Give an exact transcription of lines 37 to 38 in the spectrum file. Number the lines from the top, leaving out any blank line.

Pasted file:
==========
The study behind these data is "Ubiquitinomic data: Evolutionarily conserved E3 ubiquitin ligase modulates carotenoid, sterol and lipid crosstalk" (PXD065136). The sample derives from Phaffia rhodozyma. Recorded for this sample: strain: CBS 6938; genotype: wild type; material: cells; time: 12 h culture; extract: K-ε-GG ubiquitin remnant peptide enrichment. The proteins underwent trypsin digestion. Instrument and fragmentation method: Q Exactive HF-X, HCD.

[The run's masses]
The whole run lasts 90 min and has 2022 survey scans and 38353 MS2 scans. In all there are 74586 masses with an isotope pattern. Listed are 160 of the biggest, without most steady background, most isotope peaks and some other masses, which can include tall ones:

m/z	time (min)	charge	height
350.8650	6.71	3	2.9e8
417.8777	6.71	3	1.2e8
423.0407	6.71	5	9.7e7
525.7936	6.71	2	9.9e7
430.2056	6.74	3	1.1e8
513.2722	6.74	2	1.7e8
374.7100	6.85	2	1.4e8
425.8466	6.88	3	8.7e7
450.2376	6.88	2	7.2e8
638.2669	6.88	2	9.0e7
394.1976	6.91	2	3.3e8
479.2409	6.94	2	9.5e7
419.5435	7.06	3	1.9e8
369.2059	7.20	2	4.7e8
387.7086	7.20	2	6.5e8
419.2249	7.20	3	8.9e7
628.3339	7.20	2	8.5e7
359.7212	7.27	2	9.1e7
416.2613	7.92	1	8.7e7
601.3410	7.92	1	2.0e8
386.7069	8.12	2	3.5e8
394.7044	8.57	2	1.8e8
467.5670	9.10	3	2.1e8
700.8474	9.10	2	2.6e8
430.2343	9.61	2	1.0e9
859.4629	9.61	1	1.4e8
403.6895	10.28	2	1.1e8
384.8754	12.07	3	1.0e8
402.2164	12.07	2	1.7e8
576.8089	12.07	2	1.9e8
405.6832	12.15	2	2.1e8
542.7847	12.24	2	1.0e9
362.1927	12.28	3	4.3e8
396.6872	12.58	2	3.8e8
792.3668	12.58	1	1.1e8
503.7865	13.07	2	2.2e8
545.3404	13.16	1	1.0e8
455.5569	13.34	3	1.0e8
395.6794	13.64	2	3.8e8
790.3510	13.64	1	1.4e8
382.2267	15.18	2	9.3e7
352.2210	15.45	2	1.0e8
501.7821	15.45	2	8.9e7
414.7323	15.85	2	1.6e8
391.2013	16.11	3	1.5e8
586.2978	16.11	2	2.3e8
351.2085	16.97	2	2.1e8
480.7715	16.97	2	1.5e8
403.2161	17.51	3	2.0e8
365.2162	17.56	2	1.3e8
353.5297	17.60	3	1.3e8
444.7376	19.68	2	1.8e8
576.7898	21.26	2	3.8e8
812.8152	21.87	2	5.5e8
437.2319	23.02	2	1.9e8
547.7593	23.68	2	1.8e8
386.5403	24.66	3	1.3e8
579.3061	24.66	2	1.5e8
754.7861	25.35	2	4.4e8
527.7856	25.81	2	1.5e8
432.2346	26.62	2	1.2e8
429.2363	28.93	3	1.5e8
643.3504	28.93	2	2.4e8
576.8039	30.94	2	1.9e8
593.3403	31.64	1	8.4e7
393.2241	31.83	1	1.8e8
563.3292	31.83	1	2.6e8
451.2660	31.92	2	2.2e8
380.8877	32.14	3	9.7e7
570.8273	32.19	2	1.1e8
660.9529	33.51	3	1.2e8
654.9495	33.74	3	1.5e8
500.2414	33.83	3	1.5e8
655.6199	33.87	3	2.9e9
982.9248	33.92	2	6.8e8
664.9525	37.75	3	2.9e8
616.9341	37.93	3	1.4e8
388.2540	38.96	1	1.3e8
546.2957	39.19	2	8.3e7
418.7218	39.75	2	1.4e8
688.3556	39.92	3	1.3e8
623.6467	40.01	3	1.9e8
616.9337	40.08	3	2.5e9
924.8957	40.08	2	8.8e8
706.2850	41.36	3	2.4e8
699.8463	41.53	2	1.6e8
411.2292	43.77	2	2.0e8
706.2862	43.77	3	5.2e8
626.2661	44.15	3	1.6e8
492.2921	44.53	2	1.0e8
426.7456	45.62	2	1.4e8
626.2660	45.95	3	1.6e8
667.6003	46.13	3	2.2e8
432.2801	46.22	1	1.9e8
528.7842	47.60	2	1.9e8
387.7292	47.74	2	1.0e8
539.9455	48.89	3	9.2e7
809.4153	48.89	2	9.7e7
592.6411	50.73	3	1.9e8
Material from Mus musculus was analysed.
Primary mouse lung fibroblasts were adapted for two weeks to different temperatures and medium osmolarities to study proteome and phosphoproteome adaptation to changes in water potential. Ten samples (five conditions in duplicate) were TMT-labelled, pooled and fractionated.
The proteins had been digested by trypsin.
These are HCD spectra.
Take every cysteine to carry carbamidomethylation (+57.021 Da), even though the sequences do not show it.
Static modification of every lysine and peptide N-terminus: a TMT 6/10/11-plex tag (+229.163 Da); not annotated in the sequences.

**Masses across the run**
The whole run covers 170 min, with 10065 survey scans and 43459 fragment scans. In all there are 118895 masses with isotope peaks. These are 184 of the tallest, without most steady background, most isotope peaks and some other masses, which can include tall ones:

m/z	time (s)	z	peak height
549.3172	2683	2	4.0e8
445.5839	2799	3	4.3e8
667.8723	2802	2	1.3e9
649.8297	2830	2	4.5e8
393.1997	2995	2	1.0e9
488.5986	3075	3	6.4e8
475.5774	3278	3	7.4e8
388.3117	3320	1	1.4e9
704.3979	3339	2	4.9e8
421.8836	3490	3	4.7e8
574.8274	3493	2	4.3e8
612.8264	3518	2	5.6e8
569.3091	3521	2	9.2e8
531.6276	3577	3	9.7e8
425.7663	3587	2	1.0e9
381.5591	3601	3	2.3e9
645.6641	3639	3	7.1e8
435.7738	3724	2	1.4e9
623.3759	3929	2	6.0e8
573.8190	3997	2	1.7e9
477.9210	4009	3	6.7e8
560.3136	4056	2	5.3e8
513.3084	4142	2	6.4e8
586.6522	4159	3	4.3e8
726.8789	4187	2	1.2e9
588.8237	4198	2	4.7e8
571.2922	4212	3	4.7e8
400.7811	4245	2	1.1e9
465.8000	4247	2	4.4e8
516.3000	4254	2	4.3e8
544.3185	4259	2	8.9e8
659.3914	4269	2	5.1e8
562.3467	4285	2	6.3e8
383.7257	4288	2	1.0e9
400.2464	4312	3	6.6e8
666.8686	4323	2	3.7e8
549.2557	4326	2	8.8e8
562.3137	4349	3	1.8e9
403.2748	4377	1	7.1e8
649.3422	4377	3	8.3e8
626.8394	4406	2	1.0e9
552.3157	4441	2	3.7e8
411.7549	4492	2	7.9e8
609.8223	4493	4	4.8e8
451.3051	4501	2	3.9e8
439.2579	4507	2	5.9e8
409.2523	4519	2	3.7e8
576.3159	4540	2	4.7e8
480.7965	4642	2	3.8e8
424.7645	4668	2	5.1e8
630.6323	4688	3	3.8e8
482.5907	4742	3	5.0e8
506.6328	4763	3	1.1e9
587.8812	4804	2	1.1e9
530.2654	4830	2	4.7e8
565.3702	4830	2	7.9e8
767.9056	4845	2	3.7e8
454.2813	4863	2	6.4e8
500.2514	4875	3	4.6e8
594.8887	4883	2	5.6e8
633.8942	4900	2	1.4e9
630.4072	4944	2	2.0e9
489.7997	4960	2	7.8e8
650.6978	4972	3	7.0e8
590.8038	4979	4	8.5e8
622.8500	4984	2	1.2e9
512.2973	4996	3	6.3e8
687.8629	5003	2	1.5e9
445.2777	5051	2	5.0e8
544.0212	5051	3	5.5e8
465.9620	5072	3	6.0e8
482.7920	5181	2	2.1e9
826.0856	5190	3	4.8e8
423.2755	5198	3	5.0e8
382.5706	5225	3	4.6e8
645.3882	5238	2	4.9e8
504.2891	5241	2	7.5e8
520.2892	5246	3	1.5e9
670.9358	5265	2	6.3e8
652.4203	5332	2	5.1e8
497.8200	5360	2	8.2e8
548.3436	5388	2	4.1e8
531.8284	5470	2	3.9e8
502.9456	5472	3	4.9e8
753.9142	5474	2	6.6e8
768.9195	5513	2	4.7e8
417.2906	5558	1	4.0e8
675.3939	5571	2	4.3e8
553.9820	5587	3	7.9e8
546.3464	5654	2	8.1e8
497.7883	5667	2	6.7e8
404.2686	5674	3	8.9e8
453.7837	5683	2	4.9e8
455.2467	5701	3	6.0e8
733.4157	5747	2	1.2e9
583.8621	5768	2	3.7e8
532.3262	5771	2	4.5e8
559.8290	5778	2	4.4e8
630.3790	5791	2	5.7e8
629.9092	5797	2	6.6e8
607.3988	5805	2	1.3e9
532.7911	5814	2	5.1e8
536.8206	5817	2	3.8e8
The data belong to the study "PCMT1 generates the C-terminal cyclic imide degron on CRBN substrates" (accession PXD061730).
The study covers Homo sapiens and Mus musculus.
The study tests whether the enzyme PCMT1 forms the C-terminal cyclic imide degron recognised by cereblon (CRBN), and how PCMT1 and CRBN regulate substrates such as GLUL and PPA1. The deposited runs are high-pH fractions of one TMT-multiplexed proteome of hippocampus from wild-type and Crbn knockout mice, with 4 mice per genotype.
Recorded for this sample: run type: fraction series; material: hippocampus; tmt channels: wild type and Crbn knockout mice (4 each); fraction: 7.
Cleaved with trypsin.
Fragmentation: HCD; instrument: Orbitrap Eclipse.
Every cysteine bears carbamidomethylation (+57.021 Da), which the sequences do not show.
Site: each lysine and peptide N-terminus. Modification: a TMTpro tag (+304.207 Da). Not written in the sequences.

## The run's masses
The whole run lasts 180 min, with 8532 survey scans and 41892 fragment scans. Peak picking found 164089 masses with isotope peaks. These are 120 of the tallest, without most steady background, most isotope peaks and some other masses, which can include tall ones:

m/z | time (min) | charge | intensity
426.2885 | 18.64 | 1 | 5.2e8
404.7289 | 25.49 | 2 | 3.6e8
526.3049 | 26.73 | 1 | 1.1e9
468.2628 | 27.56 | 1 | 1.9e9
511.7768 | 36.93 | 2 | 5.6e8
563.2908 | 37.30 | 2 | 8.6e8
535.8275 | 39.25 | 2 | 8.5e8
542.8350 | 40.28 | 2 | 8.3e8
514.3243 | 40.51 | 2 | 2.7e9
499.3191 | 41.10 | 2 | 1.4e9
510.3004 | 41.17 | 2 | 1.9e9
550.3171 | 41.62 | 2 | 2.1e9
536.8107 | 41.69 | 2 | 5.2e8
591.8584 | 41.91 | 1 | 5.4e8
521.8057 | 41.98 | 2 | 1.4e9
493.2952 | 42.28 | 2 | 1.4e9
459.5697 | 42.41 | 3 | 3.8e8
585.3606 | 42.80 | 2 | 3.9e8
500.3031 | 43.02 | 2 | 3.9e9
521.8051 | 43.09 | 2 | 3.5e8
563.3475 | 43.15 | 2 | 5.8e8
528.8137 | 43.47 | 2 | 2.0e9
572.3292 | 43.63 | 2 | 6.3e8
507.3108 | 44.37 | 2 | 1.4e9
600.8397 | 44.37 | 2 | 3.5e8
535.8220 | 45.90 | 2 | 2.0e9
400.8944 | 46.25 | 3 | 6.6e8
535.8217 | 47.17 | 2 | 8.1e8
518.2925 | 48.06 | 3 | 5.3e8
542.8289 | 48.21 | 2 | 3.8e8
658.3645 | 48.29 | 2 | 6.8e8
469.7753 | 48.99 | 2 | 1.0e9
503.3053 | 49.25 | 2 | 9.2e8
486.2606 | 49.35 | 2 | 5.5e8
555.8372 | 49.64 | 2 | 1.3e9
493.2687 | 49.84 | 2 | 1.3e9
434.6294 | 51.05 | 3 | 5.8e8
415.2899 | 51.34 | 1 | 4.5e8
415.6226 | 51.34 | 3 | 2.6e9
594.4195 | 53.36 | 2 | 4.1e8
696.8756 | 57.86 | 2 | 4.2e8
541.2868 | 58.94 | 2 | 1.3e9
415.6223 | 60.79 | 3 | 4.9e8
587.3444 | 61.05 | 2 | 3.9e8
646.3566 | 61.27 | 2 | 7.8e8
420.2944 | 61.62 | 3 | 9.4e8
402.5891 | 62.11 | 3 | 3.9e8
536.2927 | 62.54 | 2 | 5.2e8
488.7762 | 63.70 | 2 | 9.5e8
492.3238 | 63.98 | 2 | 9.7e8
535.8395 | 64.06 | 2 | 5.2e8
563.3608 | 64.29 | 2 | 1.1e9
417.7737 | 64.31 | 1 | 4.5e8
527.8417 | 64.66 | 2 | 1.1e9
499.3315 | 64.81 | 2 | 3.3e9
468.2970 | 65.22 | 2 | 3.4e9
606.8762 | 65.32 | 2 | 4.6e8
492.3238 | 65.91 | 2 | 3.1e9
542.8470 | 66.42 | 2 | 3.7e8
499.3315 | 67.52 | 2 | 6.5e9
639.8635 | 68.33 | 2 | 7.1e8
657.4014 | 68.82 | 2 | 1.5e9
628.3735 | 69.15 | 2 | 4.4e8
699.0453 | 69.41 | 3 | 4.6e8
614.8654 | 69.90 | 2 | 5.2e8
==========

362.1927	12.28	3	4.3e8
396.6872	12.58	2	3.8e8